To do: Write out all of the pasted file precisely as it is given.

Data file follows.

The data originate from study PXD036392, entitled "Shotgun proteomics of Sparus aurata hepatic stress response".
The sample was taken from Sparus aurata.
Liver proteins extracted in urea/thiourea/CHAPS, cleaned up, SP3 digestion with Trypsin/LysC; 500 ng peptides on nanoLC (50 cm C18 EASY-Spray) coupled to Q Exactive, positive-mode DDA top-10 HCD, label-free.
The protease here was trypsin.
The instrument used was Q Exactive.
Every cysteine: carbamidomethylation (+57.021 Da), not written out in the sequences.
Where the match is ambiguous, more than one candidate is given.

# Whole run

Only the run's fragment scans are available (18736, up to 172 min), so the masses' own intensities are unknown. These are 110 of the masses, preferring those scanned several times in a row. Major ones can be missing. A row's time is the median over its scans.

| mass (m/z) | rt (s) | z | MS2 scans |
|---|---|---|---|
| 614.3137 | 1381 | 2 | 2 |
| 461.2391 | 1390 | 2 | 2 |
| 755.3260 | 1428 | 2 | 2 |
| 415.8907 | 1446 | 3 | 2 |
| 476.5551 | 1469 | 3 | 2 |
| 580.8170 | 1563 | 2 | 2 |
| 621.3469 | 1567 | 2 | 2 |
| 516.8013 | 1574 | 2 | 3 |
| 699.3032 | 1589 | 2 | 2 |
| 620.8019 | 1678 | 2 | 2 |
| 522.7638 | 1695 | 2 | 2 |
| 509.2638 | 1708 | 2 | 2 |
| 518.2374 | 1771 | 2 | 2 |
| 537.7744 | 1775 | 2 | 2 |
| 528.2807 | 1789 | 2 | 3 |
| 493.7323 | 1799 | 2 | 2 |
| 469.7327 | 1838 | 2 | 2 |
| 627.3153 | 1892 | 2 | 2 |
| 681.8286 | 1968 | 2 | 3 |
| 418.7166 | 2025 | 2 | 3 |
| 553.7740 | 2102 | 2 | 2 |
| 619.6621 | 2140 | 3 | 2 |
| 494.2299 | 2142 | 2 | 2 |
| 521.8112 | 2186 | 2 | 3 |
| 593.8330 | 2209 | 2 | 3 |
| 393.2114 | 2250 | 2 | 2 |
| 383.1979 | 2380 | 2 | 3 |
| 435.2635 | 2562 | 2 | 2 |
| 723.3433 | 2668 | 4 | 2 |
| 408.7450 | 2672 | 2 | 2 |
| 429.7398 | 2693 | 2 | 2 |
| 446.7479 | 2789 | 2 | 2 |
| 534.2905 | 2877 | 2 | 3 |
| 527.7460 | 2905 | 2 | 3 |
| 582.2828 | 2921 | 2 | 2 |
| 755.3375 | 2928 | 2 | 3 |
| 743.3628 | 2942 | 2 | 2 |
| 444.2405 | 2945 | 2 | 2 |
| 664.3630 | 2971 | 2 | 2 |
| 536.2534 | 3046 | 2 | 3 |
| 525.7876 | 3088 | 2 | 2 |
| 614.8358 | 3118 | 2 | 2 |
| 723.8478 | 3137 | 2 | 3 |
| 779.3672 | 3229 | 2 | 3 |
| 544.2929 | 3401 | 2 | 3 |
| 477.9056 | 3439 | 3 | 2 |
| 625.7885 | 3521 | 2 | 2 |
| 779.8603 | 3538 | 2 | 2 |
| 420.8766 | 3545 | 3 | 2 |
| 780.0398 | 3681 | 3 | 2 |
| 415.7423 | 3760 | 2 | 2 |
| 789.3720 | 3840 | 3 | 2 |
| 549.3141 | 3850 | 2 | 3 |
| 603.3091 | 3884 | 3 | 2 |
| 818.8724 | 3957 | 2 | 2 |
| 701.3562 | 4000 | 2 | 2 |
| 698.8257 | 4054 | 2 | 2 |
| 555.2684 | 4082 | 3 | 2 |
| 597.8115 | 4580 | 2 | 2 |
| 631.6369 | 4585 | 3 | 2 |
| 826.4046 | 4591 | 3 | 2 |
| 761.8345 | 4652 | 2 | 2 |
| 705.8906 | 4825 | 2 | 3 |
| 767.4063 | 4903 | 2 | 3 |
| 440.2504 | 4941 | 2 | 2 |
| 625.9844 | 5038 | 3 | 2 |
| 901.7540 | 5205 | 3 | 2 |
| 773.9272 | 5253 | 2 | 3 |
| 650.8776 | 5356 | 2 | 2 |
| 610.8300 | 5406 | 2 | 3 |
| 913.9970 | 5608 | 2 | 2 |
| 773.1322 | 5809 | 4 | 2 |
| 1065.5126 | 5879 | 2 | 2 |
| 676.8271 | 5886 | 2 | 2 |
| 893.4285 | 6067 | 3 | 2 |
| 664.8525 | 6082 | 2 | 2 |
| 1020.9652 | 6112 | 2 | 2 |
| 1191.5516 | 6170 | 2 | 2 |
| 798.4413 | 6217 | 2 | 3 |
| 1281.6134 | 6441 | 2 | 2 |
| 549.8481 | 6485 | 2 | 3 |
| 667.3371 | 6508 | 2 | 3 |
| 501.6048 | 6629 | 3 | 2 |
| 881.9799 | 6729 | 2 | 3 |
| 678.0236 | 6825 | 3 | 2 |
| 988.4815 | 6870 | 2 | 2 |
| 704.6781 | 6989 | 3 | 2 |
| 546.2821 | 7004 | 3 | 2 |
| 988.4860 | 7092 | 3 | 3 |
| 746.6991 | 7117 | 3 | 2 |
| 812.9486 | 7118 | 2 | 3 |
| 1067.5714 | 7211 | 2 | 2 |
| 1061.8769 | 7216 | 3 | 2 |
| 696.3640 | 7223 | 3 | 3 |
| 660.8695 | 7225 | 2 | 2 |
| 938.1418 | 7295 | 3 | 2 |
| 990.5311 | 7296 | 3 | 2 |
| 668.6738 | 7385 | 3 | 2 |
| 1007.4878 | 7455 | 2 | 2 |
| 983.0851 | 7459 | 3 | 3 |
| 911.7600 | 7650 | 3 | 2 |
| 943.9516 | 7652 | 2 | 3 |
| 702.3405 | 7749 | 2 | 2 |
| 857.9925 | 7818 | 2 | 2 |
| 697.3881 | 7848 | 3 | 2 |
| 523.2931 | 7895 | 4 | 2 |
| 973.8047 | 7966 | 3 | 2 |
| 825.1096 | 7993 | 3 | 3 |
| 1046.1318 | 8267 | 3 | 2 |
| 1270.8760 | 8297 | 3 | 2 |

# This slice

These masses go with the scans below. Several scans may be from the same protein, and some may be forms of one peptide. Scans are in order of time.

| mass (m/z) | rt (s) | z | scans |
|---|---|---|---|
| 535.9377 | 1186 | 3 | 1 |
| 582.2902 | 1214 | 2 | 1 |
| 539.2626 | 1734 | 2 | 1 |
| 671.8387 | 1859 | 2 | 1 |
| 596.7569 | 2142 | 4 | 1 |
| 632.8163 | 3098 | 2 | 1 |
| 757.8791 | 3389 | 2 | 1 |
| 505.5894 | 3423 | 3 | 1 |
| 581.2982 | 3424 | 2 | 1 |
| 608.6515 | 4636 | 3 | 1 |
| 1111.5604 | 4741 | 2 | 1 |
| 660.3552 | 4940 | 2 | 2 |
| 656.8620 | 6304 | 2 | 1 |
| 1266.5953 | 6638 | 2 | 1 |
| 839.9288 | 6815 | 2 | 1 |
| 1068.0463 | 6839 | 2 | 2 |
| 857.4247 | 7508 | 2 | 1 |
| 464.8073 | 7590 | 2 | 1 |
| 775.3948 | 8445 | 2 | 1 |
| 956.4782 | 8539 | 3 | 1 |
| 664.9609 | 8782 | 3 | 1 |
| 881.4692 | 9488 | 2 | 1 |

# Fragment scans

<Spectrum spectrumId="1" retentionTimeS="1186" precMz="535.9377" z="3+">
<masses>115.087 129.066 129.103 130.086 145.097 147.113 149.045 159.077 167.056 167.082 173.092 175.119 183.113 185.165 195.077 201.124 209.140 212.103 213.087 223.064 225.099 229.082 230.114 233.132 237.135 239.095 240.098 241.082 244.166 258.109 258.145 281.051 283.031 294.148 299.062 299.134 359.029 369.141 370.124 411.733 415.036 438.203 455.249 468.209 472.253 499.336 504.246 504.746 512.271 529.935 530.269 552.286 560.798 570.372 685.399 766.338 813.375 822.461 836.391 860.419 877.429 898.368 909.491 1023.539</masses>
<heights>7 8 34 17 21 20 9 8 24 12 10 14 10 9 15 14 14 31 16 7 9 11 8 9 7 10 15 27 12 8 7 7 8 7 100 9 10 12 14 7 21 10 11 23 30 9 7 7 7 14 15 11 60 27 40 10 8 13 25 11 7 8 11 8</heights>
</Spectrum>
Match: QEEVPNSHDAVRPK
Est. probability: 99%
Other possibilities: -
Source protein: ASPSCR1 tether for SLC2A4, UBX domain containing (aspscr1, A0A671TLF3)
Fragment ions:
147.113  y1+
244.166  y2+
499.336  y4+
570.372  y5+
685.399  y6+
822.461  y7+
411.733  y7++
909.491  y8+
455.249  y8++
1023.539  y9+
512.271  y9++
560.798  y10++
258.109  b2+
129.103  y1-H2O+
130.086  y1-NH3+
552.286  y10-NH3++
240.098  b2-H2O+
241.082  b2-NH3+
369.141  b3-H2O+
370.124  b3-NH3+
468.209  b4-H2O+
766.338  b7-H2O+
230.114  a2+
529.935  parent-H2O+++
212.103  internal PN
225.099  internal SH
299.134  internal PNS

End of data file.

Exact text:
The data originate from study PXD036392, entitled "Shotgun proteomics of Sparus aurata hepatic stress response".
The sample was taken from Sparus aurata.
Liver proteins extracted in urea/thiourea/CHAPS, cleaned up, SP3 digestion with Trypsin/LysC; 500 ng peptides on nanoLC (50 cm C18 EASY-Spray) coupled to Q Exactive, positive-mode DDA top-10 HCD, label-free.
The protease here was trypsin.
The instrument used was Q Exactive.
Every cysteine: carbamidomethylation (+57.021 Da), not written out in the sequences.
Where the match is ambiguous, more than one candidate is given.

# Whole run

Only the run's fragment scans are available (18736, up to 172 min), so the masses' own intensities are unknown. These are 110 of the masses, preferring those scanned several times in a row. Major ones can be missing. A row's time is the median over its scans.

| mass (m/z) | rt (s) | z | MS2 scans |
|---|---|---|---|
| 614.3137 | 1381 | 2 | 2 |
| 461.2391 | 1390 | 2 | 2 |
| 755.3260 | 1428 | 2 | 2 |
| 415.8907 | 1446 | 3 | 2 |
| 476.5551 | 1469 | 3 | 2 |
| 580.8170 | 1563 | 2 | 2 |
| 621.3469 | 1567 | 2 | 2 |
| 516.8013 | 1574 | 2 | 3 |
| 699.3032 | 1589 | 2 | 2 |
| 620.8019 | 1678 | 2 | 2 |
| 522.7638 | 1695 | 2 | 2 |
| 509.2638 | 1708 | 2 | 2 |
| 518.2374 | 1771 | 2 | 2 |
| 537.7744 | 1775 | 2 | 2 |
| 528.2807 | 1789 | 2 | 3 |
| 493.7323 | 1799 | 2 | 2 |
| 469.7327 | 1838 | 2 | 2 |
| 627.3153 | 1892 | 2 | 2 |
| 681.8286 | 1968 | 2 | 3 |
| 418.7166 | 2025 | 2 | 3 |
| 553.7740 | 2102 | 2 | 2 |
| 619.6621 | 2140 | 3 | 2 |
| 494.2299 | 2142 | 2 | 2 |
| 521.8112 | 2186 | 2 | 3 |
| 593.8330 | 2209 | 2 | 3 |
| 393.2114 | 2250 | 2 | 2 |
| 383.1979 | 2380 | 2 | 3 |
| 435.2635 | 2562 | 2 | 2 |
| 723.3433 | 2668 | 4 | 2 |
| 408.7450 | 2672 | 2 | 2 |
| 429.7398 | 2693 | 2 | 2 |
| 446.7479 | 2789 | 2 | 2 |
| 534.2905 | 2877 | 2 | 3 |
| 527.7460 | 2905 | 2 | 3 |
| 582.2828 | 2921 | 2 | 2 |
| 755.3375 | 2928 | 2 | 3 |
| 743.3628 | 2942 | 2 | 2 |
| 444.2405 | 2945 | 2 | 2 |
| 664.3630 | 2971 | 2 | 2 |
| 536.2534 | 3046 | 2 | 3 |
| 525.7876 | 3088 | 2 | 2 |
| 614.8358 | 3118 | 2 | 2 |
| 723.8478 | 3137 | 2 | 3 |
| 779.3672 | 3229 | 2 | 3 |
| 544.2929 | 3401 | 2 | 3 |
| 477.9056 | 3439 | 3 | 2 |
| 625.7885 | 3521 | 2 | 2 |
| 779.8603 | 3538 | 2 | 2 |
| 420.8766 | 3545 | 3 | 2 |
| 780.0398 | 3681 | 3 | 2 |
| 415.7423 | 3760 | 2 | 2 |
| 789.3720 | 3840 | 3 | 2 |
| 549.3141 | 3850 | 2 | 3 |
| 603.3091 | 3884 | 3 | 2 |
| 818.8724 | 3957 | 2 | 2 |
| 701.3562 | 4000 | 2 | 2 |
| 698.8257 | 4054 | 2 | 2 |
| 555.2684 | 4082 | 3 | 2 |
| 597.8115 | 4580 | 2 | 2 |
| 631.6369 | 4585 | 3 | 2 |
| 826.4046 | 4591 | 3 | 2 |
| 761.8345 | 4652 | 2 | 2 |
| 705.8906 | 4825 | 2 | 3 |
| 767.4063 | 4903 | 2 | 3 |
| 440.2504 | 4941 | 2 | 2 |
| 625.9844 | 5038 | 3 | 2 |
| 901.7540 | 5205 | 3 | 2 |
| 773.9272 | 5253 | 2 | 3 |
| 650.8776 | 5356 | 2 | 2 |
| 610.8300 | 5406 | 2 | 3 |
| 913.9970 | 5608 | 2 | 2 |
| 773.1322 | 5809 | 4 | 2 |
| 1065.5126 | 5879 | 2 | 2 |
| 676.8271 | 5886 | 2 | 2 |
| 893.4285 | 6067 | 3 | 2 |
| 664.8525 | 6082 | 2 | 2 |
| 1020.9652 | 6112 | 2 | 2 |
| 1191.5516 | 6170 | 2 | 2 |
| 798.4413 | 6217 | 2 | 3 |
| 1281.6134 | 6441 | 2 | 2 |
| 549.8481 | 6485 | 2 | 3 |
| 667.3371 | 6508 | 2 | 3 |
| 501.6048 | 6629 | 3 | 2 |
| 881.9799 | 6729 | 2 | 3 |
| 678.0236 | 6825 | 3 | 2 |
| 988.4815 | 6870 | 2 | 2 |
| 704.6781 | 6989 | 3 | 2 |
| 546.2821 | 7004 | 3 | 2 |
| 988.4860 | 7092 | 3 | 3 |
| 746.6991 | 7117 | 3 | 2 |
| 812.9486 | 7118 | 2 | 3 |
| 1067.5714 | 7211 | 2 | 2 |
| 1061.8769 | 7216 | 3 | 2 |
| 696.3640 | 7223 | 3 | 3 |
| 660.8695 | 7225 | 2 | 2 |
| 938.1418 | 7295 | 3 | 2 |
| 990.5311 | 7296 | 3 | 2 |
| 668.6738 | 7385 | 3 | 2 |
| 1007.4878 | 7455 | 2 | 2 |
| 983.0851 | 7459 | 3 | 3 |
| 911.7600 | 7650 | 3 | 2 |
| 943.9516 | 7652 | 2 | 3 |
| 702.3405 | 7749 | 2 | 2 |
| 857.9925 | 7818 | 2 | 2 |
| 697.3881 | 7848 | 3 | 2 |
| 523.2931 | 7895 | 4 | 2 |
| 973.8047 | 7966 | 3 | 2 |
| 825.1096 | 7993 | 3 | 3 |
| 1046.1318 | 8267 | 3 | 2 |
| 1270.8760 | 8297 | 3 | 2 |

# This slice

These masses go with the scans below. Several scans may be from the same protein, and some may be forms of one peptide. Scans are in order of time.

| mass (m/z) | rt (s) | z | scans |
|---|---|---|---|
| 535.9377 | 1186 | 3 | 1 |
| 582.2902 | 1214 | 2 | 1 |
| 539.2626 | 1734 | 2 | 1 |
| 671.8387 | 1859 | 2 | 1 |
| 596.7569 | 2142 | 4 | 1 |
| 632.8163 | 3098 | 2 | 1 |
| 757.8791 | 3389 | 2 | 1 |
| 505.5894 | 3423 | 3 | 1 |
| 581.2982 | 3424 | 2 | 1 |
| 608.6515 | 4636 | 3 | 1 |
| 1111.5604 | 4741 | 2 | 1 |
| 660.3552 | 4940 | 2 | 2 |
| 656.8620 | 6304 | 2 | 1 |
| 1266.5953 | 6638 | 2 | 1 |
| 839.9288 | 6815 | 2 | 1 |
| 1068.0463 | 6839 | 2 | 2 |
| 857.4247 | 7508 | 2 | 1 |
| 464.8073 | 7590 | 2 | 1 |
| 775.3948 | 8445 | 2 | 1 |
| 956.4782 | 8539 | 3 | 1 |
| 664.9609 | 8782 | 3 | 1 |
| 881.4692 | 9488 | 2 | 1 |

# Fragment scans

<Spectrum spectrumId="1" retentionTimeS="1186" precMz="535.9377" z="3+">
<masses>115.087 129.066 129.103 130.086 145.097 147.113 149.045 159.077 167.056 167.082 173.092 175.119 183.113 185.165 195.077 201.124 209.140 212.103 213.087 223.064 225.099 229.082 230.114 233.132 237.135 239.095 240.098 241.082 244.166 258.109 258.145 281.051 283.031 294.148 299.062 299.134 359.029 369.141 370.124 411.733 415.036 438.203 455.249 468.209 472.253 499.336 504.246 504.746 512.271 529.935 530.269 552.286 560.798 570.372 685.399 766.338 813.375 822.461 836.391 860.419 877.429 898.368 909.491 1023.539</masses>
<heights>7 8 34 17 21 20 9 8 24 12 10 14 10 9 15 14 14 31 16 7 9 11 8 9 7 10 15 27 12 8 7 7 8 7 100 9 10 12 14 7 21 10 11 23 30 9 7 7 7 14 15 11 60 27 40 10 8 13 25 11 7 8 11 8</heights>
</Spectrum>
Match: QEEVPNSHDAVRPK
Est. probability: 99%
Other possibilities: -
Source protein: ASPSCR1 tether for SLC2A4, UBX domain containing (aspscr1, A0A671TLF3)
Fragment ions:
147.113  y1+
244.166  y2+
499.336  y4+
570.372  y5+
685.399  y6+
822.461  y7+
411.733  y7++
909.491  y8+
455.249  y8++
1023.539  y9+
512.271  y9++
560.798  y10++
258.109  b2+
129.103  y1-H2O+
130.086  y1-NH3+
552.286  y10-NH3++
240.098  b2-H2O+
241.082  b2-NH3+
369.141  b3-H2O+
370.124  b3-NH3+
468.209  b4-H2O+
766.338  b7-H2O+
230.114  a2+
529.935  parent-H2O+++
212.103  internal PN
225.099  internal SH
299.134  internal PNS